URC Daily Devotion Thursday 19th October 2023

Thursday 19th October 2023
I am still a Christian…despite transphobia and ableism

1 Corinthians 12: 12-26
For just as the body is one and has many members, and all the members of the body, though many, are one body, so it is with Christ. For in the one Spirit we were all baptized into one body—Jews or Greeks, slaves or free—and we were all made to drink of one Spirit.

Indeed, the body does not consist of one member but of many. If the foot would say, “Because I am not a hand, I do not belong to the body,” that would not make it any less a part of the body. And if the ear would say, “Because I am not an eye, I do not belong to the body,” that would not make it any less a part of the body. If the whole body were an eye, where would the hearing be? If the whole body were hearing, where would the sense of smell be? But as it is, God arranged the members in the body, each one of them, as he chose. If all were a single member, where would the body be? As it is, there are many members yet one body. The eye cannot say to the hand, “I have no need of you,” nor again the head to the feet, “I have no need of you.” On the contrary, the members of the body that seem to be weaker are indispensable, and those members of the body that we think less honourable we clothe with greater honour, and our less respectable members are treated with greater respect, whereas our more respectable members do not need this. But God has so arranged the body, giving the greater honour to the inferior member, that there may be no dissension within the body, but the members may have the same care for one another. If one member suffers, all suffer together with it; if one member is honoured, all rejoice together with it.


I am still a Christian despite transphobia and ableism. Why? Because the body of Christ is trans and disabled.

Let’s go back a few steps. My name is Alex and my pronouns are they/them. I don’t use these pronouns to be difficult, and I don’t tell people to make a point. Rather, they are simply a part of the truth of who I am. I also have two hidden disabilities: I am autistic and have hEDS, a complex condition that affects joints, skin and digestion; I experience very regular pain.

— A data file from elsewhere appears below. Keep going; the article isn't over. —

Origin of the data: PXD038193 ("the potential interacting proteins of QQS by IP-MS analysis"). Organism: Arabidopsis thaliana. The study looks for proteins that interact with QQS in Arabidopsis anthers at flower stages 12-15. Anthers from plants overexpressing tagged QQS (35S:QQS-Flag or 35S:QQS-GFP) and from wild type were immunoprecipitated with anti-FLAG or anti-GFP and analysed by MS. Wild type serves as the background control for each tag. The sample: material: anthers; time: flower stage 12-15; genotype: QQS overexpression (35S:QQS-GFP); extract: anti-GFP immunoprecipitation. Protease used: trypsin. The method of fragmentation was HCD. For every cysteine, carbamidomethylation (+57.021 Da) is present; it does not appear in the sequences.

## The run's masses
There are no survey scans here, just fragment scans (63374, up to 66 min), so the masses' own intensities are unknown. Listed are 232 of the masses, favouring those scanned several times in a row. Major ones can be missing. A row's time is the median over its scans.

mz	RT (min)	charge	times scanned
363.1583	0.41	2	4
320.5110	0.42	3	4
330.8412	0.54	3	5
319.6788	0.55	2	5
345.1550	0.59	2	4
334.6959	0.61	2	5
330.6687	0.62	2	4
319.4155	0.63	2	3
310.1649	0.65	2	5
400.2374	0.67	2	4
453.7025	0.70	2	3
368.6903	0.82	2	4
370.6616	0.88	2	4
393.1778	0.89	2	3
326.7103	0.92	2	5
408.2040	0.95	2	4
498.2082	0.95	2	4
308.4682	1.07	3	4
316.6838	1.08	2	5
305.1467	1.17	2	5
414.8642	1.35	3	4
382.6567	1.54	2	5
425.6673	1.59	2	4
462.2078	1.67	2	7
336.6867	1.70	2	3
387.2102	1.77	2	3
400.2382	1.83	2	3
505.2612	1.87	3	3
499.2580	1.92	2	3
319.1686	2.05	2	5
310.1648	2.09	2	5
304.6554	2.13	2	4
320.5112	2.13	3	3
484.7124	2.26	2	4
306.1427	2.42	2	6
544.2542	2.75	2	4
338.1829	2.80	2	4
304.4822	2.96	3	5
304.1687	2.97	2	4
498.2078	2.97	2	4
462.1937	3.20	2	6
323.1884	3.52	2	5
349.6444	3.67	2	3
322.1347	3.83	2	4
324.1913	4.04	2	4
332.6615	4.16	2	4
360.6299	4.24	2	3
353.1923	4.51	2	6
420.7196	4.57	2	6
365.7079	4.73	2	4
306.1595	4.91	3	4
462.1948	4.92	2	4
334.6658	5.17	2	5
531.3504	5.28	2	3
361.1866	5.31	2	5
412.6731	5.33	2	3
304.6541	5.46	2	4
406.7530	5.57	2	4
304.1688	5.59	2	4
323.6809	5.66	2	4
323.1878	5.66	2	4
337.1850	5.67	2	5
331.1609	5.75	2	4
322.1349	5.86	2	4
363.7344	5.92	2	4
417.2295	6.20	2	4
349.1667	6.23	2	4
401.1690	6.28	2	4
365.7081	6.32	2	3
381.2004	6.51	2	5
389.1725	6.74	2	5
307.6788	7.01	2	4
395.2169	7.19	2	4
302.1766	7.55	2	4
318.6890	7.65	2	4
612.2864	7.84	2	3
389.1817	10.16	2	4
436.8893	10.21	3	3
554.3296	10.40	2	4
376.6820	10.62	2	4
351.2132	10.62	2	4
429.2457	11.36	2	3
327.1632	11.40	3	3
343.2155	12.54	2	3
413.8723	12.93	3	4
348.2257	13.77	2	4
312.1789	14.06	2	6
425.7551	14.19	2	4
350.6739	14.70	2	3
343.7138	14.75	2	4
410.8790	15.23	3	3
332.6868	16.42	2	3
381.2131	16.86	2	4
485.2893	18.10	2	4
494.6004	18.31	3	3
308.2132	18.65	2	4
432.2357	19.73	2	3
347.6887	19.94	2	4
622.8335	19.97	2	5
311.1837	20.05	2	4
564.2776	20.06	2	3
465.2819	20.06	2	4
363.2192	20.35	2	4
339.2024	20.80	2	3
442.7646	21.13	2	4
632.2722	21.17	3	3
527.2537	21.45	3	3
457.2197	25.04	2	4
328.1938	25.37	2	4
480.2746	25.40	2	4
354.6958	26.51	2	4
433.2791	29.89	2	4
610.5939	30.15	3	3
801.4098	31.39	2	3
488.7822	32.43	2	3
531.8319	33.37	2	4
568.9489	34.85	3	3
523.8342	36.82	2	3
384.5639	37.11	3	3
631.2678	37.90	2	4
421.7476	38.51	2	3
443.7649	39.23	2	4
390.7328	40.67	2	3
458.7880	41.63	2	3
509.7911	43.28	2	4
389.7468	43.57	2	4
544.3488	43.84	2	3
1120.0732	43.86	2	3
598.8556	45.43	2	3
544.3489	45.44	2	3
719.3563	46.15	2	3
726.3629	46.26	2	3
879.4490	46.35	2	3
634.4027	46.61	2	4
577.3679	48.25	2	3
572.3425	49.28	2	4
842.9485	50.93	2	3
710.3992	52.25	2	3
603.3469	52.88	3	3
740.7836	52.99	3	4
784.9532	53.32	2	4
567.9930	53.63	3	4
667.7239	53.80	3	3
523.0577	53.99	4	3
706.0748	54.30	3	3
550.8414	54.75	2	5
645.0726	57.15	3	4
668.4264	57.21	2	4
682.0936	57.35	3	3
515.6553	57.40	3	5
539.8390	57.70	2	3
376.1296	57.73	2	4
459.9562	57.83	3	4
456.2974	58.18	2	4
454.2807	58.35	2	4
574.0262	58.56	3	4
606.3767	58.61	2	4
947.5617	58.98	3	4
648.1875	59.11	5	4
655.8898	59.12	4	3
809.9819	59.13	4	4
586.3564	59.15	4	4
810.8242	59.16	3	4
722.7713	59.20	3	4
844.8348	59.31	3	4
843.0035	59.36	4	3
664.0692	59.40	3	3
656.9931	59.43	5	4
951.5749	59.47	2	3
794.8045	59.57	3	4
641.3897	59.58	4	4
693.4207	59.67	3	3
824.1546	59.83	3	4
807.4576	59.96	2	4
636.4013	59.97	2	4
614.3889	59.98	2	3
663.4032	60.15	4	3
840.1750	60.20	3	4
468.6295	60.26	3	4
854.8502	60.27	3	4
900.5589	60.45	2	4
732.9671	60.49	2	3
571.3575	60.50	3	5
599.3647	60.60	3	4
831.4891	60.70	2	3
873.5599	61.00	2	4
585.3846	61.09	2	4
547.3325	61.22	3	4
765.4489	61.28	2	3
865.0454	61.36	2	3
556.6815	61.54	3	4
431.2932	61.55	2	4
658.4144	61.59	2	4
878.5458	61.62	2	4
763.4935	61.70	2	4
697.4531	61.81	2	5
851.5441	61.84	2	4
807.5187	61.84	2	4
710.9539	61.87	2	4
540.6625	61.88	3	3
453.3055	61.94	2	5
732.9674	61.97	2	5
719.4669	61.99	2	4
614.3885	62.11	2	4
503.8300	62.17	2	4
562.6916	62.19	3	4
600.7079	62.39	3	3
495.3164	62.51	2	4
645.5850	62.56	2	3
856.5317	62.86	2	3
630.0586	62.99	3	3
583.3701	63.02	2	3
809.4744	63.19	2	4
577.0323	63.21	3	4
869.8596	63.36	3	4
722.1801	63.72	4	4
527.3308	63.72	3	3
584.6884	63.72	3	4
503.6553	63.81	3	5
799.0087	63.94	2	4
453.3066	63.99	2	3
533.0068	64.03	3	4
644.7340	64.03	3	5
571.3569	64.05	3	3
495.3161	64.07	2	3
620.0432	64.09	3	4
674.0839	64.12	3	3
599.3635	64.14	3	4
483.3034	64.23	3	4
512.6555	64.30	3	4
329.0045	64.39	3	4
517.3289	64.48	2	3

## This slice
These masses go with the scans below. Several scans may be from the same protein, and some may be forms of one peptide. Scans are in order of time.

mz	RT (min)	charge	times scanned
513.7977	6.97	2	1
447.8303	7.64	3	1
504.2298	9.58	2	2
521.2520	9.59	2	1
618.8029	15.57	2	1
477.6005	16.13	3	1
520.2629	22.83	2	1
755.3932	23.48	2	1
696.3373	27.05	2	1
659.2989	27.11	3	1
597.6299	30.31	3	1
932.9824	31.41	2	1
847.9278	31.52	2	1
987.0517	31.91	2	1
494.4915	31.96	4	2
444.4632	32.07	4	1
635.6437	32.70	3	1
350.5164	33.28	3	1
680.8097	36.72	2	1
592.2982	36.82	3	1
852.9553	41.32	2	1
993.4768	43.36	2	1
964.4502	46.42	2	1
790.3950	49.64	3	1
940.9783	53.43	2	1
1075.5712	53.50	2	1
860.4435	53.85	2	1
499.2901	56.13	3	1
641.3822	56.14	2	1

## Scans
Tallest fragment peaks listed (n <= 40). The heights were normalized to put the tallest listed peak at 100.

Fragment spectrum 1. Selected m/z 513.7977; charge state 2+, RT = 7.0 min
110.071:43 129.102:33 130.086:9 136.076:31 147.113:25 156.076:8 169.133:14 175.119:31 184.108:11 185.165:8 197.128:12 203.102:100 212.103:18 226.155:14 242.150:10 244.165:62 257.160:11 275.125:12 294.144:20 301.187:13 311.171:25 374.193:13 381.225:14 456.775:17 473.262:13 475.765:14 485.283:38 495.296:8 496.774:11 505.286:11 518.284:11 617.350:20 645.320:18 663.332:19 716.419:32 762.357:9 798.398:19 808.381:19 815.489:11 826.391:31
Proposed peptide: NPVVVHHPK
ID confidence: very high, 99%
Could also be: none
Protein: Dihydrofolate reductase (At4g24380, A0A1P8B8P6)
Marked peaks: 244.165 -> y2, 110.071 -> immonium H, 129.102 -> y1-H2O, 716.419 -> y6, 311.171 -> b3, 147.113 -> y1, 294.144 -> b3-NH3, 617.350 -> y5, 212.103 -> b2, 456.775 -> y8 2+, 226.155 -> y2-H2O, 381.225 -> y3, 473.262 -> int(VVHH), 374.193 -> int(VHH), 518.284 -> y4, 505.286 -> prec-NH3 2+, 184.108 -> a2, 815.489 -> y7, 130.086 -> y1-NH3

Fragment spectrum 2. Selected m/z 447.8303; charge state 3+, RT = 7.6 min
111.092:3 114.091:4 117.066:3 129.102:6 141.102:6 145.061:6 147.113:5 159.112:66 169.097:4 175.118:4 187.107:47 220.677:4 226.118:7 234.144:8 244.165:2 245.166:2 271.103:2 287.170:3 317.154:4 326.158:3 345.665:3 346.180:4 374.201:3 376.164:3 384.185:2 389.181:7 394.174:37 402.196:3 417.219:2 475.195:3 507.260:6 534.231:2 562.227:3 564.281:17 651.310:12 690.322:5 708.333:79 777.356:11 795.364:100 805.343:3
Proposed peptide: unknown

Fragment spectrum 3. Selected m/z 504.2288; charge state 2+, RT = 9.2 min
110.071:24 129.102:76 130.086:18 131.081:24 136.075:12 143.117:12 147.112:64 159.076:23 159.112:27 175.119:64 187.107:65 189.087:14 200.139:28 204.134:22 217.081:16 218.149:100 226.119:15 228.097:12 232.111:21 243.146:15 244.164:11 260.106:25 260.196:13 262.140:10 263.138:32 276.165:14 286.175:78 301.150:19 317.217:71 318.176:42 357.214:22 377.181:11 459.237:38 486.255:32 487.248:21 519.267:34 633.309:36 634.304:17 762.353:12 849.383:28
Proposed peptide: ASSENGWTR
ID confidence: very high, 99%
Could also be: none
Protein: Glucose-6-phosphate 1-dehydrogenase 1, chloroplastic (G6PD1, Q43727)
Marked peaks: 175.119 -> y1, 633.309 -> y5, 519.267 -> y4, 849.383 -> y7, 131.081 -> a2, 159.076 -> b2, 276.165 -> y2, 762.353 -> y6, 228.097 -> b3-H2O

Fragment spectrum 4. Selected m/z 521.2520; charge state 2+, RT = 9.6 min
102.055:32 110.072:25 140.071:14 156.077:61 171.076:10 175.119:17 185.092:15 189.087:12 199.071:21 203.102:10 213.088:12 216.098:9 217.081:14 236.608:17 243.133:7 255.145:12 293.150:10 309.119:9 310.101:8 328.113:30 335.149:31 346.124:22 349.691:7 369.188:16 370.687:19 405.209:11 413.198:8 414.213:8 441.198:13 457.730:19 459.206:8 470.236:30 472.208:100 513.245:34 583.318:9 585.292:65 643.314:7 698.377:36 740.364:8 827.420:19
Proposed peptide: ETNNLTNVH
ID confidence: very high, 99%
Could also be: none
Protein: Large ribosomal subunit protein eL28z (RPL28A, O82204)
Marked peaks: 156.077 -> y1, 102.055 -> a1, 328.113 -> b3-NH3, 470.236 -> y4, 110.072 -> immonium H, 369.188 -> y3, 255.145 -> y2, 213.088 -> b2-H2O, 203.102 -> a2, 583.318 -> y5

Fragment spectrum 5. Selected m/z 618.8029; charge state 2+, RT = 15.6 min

My transness and my disabilities may seem separate but both make it a little more complicated to function in most churches as both binary gender and ‘normal’ physical and learning abilities are an implicit part of church culture. The words ‘brothers and sisters’ pepper our liturgies, and many church’s weekly events often include ‘men’s breakfasts’, ‘women’s fellowships’ and so on.  As someone who looks relatively young I am regularly expected to be able to walk long distances, and shift tables and chairs. This is so normative that ministers joke that the most important bit of our ministerial education was when we were taught how to stack chairs…

But this reflection isn’t about complaining. Rather, it is about why I am still a Christian despite the transphobia and ableism that I experience in church. I am still a Christian because the body of Christ is trans and disabled. That might sound radical, but traditional Christian theology teaches that the body of Christ contains the members of the Church.  St. Teresa of Avila said, ‘Christ has no body now but yours.’ Feminist theologian Elizabeth Stuart began to argue, in the 1980s,  that Christ’s body is ‘stretched’ to contain all genders. 

The body of Christ – post resurrection and Pentecost – contains the bodies of all Christians.  Bodies that are male, female, intersex, trans and/or non-binary; bodies that are able, differently abled, and/or disabled.  The body of Christ includes me. I don’t say that in order to argue that it is ok to be trans, but as a fact: a fact that matters. I can’t simply choose to leave the body.  Even if I left the earthly Church, I would still be a part of the body of Christ. The Church is not its flaws or even its gifts. It is a fleshy, breathing, living organism that thrives on diversity and – at its best – acts out God’s vision of a radically liberated and liberative world.  So, I commit to being an active, working, transforming part of the body whilst and as I can. That is what being a Christian is all about.


Christ has no body now but ours.
Ours are the diversity of brains with which Christ thinks,
Ours are the breadth of mouths through which Christ communicates,
Ours are the mix of hands and feet, mobile, hypermobile and immobile through which Christ acts.

Holy Spirit 

  •  be in our body, that we might be united in our diversity
  • be in our brains, that we might think differently
  • be in our mouths, that we might communicate differently
  • be in our hands and feet, that we might act differently.

Christ has no body now but ours.


Today’s writer

The Rev’d Dr Alex Clare-Young is a Special Category Minister in Cambridge City Centre and a member of Downing Place URC.


New Revised Standard Version Bible: Anglicized Edition, copyright © 1989, 1995 National Council of the Churches of Christ in the United States of America. Used by permission. All rights reserved worldwide.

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